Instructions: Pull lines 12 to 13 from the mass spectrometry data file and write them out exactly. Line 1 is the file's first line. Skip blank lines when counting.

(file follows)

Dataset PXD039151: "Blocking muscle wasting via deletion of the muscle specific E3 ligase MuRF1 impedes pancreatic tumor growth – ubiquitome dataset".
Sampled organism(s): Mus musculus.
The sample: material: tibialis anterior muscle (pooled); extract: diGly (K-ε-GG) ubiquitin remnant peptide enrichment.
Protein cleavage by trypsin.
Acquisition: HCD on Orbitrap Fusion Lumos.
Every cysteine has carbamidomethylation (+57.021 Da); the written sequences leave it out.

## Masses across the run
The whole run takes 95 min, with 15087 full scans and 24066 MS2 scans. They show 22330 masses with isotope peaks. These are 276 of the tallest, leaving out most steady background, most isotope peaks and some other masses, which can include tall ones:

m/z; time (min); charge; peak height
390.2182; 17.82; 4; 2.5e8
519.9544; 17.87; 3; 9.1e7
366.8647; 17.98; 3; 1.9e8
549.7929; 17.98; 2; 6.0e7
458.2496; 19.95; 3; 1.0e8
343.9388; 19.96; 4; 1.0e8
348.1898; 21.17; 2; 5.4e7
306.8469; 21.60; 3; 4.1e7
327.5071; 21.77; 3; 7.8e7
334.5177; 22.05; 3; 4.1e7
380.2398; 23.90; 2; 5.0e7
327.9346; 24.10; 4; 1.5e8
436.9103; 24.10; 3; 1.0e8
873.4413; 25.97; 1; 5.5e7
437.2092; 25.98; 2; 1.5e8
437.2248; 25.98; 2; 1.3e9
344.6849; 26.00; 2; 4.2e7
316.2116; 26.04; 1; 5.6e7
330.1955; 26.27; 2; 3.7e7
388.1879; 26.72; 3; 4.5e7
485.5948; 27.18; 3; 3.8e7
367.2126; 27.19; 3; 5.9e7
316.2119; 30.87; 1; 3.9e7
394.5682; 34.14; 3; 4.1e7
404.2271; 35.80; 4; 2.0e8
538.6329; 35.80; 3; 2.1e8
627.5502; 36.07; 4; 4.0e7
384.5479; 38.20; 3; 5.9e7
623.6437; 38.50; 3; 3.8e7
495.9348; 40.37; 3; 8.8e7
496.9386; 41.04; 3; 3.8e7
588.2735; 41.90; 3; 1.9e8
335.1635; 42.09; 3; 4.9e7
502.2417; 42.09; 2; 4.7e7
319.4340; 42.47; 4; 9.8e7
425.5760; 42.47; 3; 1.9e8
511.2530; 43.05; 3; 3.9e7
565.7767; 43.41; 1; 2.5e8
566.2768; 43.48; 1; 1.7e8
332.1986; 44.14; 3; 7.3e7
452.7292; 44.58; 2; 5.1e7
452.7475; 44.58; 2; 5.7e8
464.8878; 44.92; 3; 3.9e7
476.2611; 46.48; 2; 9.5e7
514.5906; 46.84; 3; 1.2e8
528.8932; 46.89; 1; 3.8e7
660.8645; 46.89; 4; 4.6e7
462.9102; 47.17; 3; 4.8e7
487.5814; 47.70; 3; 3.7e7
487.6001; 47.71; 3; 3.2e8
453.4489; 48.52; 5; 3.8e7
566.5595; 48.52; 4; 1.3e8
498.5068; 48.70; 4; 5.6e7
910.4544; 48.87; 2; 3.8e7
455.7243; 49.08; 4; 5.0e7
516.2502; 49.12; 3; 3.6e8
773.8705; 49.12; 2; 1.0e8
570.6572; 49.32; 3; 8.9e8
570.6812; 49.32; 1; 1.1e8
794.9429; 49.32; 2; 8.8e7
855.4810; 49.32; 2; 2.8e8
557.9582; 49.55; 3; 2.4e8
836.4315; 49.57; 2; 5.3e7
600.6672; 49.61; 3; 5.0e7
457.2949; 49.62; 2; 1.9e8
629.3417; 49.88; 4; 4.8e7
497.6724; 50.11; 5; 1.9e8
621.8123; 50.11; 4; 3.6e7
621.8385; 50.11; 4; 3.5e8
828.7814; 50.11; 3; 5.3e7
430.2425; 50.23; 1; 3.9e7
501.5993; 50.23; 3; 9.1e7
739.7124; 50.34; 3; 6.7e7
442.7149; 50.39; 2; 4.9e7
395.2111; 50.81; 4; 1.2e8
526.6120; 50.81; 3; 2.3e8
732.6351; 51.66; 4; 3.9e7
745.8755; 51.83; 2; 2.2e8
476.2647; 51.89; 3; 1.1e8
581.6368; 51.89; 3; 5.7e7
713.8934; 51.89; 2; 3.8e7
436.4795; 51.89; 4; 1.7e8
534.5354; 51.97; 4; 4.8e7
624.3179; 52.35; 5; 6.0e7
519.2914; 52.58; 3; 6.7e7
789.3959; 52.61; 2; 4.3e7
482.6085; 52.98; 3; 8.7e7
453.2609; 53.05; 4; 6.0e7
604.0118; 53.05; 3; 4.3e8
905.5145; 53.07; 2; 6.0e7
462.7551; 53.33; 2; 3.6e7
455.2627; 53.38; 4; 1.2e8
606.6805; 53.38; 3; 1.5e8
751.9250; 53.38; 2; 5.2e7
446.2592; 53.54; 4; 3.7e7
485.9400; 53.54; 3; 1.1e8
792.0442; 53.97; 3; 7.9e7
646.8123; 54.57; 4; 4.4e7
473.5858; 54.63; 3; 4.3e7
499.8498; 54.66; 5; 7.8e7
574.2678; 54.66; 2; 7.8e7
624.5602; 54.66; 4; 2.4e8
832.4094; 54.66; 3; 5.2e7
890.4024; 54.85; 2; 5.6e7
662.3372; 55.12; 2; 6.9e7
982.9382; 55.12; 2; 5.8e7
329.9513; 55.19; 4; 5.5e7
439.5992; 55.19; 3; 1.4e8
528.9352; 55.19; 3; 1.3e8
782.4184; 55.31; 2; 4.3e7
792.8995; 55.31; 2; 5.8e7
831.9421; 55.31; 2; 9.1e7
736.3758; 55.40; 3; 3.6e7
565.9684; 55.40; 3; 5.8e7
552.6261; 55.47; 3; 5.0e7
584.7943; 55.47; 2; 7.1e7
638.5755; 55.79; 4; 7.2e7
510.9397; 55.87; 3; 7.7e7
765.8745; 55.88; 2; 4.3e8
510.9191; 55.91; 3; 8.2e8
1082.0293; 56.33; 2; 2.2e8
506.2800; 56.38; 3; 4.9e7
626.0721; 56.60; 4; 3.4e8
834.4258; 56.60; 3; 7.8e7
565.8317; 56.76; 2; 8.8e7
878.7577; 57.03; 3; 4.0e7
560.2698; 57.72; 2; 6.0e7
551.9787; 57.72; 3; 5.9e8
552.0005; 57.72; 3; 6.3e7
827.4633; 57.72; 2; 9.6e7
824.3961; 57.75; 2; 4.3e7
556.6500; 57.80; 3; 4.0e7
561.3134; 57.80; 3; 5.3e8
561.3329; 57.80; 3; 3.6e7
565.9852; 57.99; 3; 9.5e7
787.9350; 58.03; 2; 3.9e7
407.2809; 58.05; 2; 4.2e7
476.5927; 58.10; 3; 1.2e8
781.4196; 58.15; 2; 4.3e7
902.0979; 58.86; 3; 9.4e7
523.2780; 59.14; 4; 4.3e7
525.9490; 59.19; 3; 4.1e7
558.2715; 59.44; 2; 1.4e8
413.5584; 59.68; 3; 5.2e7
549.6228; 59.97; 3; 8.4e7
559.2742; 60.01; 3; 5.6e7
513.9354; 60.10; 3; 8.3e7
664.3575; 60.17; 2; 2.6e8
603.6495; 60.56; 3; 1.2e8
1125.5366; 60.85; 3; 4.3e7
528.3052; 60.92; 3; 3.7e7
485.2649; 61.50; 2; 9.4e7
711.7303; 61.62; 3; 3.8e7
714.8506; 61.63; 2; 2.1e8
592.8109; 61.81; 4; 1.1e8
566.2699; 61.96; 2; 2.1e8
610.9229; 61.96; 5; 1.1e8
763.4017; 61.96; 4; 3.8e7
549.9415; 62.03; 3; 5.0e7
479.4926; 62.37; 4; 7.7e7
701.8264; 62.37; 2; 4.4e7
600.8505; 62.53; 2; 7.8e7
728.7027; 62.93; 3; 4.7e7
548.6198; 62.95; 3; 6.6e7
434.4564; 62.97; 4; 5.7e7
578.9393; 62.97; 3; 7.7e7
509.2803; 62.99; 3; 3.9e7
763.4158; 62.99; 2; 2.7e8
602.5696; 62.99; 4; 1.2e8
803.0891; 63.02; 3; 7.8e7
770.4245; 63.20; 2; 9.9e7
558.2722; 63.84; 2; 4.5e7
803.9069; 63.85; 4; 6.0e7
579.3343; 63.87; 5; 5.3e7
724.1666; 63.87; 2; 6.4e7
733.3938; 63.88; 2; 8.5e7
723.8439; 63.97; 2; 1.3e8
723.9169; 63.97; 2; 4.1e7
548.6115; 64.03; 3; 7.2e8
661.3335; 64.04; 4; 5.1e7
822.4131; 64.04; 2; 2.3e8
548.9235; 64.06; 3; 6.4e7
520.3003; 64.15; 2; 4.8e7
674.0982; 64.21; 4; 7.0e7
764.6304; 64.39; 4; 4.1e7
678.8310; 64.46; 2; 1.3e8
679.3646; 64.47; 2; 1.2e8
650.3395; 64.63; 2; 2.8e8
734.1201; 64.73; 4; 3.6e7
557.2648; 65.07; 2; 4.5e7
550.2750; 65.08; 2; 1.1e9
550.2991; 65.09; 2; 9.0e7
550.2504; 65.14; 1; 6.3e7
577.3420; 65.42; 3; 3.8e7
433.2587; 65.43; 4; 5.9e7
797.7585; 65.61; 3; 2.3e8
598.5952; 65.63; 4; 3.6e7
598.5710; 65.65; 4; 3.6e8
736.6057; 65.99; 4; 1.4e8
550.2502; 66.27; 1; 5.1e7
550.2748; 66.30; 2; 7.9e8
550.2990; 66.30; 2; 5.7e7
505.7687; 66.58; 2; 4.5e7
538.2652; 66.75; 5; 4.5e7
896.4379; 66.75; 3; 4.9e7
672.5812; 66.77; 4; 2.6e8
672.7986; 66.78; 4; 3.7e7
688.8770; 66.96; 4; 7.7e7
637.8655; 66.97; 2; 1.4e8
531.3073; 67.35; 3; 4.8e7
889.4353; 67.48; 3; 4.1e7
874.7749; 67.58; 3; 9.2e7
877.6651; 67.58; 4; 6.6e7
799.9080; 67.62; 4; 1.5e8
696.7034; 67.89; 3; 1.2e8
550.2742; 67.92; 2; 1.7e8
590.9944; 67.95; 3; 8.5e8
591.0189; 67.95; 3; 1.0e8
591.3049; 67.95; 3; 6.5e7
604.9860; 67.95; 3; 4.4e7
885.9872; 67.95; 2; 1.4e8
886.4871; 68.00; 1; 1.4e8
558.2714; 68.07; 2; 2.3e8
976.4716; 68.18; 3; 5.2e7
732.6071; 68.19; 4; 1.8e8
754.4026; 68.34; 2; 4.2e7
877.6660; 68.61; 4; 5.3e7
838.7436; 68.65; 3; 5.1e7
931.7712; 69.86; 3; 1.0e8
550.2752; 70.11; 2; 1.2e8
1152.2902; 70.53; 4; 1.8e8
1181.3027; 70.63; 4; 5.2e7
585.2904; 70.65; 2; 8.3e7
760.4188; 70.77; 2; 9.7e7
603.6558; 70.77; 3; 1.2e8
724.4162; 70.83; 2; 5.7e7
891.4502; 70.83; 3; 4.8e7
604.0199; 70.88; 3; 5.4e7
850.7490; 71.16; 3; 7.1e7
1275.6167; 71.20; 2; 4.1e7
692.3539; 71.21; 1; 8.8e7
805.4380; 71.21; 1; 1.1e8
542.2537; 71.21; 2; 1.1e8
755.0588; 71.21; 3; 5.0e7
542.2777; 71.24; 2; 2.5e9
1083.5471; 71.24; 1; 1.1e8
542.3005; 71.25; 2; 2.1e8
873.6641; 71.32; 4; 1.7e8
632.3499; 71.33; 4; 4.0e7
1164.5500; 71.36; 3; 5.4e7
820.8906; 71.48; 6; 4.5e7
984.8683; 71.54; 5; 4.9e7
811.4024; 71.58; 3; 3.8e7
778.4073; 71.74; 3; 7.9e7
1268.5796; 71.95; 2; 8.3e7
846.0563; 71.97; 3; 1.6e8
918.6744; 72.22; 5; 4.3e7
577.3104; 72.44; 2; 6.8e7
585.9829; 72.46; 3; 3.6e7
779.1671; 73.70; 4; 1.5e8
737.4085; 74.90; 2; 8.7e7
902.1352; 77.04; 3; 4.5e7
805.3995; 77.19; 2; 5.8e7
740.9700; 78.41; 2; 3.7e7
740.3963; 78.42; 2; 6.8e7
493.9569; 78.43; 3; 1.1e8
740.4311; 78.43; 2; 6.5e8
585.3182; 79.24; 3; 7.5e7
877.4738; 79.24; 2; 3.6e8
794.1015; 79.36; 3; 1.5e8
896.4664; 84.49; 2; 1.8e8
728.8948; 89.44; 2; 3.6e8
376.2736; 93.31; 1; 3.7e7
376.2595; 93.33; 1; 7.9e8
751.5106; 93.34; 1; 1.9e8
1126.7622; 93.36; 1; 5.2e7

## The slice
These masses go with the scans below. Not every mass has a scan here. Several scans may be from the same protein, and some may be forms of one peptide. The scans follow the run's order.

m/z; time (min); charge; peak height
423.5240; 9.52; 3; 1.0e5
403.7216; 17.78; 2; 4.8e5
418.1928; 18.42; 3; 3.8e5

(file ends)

366.8647; 17.98; 3; 1.9e8
549.7929; 17.98; 2; 6.0e7